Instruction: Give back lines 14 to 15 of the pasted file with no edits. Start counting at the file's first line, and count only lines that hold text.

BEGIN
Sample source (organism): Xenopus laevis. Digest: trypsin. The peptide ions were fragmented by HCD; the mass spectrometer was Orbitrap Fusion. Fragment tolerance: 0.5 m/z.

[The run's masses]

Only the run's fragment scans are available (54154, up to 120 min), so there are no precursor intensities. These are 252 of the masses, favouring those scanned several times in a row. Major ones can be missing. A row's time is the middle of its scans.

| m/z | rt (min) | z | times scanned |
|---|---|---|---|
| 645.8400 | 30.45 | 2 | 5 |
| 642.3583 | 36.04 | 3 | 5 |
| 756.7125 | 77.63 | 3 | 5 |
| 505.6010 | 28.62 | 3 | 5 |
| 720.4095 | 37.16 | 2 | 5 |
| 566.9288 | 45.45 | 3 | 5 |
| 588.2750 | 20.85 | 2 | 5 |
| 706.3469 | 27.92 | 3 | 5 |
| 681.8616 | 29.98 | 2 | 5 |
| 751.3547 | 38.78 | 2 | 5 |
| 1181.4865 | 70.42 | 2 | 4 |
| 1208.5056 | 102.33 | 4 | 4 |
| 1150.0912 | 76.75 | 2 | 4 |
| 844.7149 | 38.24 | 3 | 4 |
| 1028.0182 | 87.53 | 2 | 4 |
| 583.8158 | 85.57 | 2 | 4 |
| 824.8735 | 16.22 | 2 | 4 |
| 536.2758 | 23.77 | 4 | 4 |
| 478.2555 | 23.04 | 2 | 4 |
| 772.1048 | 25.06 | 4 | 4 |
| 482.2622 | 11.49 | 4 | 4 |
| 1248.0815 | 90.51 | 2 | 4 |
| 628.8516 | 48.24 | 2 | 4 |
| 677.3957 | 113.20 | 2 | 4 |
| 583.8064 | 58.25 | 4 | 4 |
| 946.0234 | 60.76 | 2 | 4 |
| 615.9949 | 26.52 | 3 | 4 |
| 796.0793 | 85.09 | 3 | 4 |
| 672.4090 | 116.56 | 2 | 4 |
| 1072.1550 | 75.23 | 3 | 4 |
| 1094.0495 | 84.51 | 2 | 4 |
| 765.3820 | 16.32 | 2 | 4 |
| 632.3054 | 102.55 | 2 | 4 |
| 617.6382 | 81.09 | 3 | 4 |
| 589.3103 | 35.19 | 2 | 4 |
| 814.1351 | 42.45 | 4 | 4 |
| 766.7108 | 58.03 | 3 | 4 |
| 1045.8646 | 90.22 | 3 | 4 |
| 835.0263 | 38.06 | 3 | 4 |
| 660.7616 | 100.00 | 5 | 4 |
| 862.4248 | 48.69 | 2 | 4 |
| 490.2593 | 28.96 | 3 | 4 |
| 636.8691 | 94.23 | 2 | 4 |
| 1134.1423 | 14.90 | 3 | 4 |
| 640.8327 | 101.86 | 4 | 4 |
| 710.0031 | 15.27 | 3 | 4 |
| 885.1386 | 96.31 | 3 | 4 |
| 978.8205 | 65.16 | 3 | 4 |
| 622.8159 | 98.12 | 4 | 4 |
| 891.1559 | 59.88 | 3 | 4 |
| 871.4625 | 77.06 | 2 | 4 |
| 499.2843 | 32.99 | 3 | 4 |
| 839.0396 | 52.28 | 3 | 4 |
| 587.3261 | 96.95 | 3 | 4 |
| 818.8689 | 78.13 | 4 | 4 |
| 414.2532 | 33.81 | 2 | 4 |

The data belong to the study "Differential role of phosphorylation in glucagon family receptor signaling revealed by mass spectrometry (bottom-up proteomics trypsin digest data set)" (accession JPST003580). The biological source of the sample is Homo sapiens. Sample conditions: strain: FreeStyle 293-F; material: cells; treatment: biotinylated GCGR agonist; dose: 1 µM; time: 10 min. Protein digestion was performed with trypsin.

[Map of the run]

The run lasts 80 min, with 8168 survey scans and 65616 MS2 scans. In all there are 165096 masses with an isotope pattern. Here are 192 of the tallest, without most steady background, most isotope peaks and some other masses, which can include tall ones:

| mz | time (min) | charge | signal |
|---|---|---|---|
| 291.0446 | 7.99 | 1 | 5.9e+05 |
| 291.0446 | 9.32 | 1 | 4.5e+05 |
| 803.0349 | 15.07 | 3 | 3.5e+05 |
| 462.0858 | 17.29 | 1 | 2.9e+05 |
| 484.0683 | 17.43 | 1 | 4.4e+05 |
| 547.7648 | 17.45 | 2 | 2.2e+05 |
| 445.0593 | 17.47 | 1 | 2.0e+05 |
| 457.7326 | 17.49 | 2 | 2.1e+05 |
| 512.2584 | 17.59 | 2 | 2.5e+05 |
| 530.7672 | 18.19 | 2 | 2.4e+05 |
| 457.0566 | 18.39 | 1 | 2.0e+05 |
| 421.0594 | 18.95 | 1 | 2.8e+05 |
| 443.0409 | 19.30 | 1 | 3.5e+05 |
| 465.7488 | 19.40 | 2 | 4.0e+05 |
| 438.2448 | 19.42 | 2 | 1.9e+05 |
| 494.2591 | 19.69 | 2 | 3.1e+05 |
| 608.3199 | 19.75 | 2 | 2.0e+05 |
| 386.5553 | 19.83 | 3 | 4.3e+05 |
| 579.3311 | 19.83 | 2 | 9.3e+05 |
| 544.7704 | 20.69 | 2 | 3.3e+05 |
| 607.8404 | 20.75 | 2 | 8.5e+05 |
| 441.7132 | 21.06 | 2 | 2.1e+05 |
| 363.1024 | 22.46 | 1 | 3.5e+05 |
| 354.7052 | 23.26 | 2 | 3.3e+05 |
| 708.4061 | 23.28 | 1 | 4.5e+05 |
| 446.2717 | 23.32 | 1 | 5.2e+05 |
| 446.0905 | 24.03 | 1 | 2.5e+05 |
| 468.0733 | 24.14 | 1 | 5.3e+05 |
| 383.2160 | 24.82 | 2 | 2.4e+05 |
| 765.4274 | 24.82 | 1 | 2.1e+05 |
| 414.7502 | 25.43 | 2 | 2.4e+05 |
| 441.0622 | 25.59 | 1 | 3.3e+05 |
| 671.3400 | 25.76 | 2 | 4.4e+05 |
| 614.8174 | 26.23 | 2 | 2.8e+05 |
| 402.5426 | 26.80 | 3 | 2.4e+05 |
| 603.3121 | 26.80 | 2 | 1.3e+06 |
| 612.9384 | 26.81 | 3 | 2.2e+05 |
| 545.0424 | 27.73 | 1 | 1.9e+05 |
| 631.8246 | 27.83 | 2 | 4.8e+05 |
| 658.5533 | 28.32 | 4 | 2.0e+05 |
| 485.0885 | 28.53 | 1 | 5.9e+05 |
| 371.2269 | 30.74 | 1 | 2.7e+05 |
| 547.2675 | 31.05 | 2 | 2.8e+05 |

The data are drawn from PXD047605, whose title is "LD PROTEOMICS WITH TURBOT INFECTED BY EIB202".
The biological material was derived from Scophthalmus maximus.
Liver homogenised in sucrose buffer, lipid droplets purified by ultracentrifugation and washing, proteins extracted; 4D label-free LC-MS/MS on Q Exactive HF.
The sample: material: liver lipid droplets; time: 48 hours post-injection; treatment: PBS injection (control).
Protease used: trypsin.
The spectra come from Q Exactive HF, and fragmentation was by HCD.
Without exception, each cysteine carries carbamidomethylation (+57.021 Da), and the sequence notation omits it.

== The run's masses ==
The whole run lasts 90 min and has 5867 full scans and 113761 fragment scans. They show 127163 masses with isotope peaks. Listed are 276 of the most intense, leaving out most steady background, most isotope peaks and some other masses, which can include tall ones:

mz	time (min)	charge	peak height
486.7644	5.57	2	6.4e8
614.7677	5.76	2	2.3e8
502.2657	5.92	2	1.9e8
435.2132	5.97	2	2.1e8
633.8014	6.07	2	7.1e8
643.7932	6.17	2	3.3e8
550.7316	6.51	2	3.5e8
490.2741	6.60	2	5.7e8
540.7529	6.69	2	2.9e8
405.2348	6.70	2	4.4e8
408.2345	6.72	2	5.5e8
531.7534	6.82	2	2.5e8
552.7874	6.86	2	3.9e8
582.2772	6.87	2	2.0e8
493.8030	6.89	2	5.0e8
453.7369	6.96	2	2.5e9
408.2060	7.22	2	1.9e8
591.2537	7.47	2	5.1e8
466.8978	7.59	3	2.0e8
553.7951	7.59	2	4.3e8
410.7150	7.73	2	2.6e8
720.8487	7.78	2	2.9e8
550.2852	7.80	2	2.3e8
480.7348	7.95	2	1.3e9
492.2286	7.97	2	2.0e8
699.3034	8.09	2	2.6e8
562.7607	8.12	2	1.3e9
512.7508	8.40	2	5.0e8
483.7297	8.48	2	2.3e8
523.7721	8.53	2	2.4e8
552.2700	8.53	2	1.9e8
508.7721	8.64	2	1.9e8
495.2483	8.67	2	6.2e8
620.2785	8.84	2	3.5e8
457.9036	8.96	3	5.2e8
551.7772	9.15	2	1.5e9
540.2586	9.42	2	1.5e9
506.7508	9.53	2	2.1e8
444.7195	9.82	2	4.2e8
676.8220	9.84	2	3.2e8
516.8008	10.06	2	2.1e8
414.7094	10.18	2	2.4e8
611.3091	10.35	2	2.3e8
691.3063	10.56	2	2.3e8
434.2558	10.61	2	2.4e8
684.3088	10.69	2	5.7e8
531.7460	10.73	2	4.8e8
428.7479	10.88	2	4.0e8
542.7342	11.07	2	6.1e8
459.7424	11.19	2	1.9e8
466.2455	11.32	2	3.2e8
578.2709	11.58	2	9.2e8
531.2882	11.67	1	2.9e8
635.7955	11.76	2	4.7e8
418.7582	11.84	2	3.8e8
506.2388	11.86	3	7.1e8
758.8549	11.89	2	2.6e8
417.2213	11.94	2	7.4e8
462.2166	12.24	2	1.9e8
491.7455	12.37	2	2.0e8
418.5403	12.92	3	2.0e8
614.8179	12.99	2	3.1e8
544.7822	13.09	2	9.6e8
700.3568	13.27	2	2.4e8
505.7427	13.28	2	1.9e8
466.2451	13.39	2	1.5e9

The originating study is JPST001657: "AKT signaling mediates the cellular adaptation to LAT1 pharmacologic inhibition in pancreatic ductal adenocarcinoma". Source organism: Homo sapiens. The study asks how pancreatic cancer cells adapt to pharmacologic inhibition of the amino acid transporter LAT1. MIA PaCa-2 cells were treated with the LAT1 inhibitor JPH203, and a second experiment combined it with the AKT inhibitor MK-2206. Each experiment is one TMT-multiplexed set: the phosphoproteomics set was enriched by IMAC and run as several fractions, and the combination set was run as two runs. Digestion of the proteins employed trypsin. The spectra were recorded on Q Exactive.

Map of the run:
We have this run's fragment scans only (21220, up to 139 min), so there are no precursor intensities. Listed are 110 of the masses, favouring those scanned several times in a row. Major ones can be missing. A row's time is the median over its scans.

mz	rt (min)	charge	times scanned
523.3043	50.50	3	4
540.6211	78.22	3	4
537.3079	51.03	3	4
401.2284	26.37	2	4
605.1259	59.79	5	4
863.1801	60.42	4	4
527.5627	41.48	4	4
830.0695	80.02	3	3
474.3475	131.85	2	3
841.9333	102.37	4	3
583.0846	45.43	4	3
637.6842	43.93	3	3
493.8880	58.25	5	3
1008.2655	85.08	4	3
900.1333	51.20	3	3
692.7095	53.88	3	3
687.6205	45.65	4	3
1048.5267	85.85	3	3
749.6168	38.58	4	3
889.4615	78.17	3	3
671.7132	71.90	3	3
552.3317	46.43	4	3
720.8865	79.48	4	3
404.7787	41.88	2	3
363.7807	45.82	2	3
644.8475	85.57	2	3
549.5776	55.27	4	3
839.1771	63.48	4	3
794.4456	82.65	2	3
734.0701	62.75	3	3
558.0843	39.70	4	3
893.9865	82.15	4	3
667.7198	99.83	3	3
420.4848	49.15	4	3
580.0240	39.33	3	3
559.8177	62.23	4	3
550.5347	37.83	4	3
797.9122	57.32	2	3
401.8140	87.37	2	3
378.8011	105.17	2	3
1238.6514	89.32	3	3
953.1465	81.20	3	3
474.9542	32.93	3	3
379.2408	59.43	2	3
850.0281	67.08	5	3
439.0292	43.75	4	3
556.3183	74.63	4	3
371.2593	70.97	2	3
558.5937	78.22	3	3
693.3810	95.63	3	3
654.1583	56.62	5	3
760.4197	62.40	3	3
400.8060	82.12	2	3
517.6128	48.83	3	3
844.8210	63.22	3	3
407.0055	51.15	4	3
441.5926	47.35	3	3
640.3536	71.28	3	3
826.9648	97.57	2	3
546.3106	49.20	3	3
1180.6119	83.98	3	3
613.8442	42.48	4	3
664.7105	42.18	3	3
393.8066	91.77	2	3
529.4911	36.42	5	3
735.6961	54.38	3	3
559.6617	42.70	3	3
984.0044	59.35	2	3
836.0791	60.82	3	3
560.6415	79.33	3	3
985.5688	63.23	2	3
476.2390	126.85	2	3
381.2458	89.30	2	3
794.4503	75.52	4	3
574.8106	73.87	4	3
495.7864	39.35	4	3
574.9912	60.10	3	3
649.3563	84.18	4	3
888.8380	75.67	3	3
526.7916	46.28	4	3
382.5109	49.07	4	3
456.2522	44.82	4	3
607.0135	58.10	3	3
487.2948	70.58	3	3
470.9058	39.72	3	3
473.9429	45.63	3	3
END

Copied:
| 681.8616 | 29.98 | 2 | 5 |
| 751.3547 | 38.78 | 2 | 5 |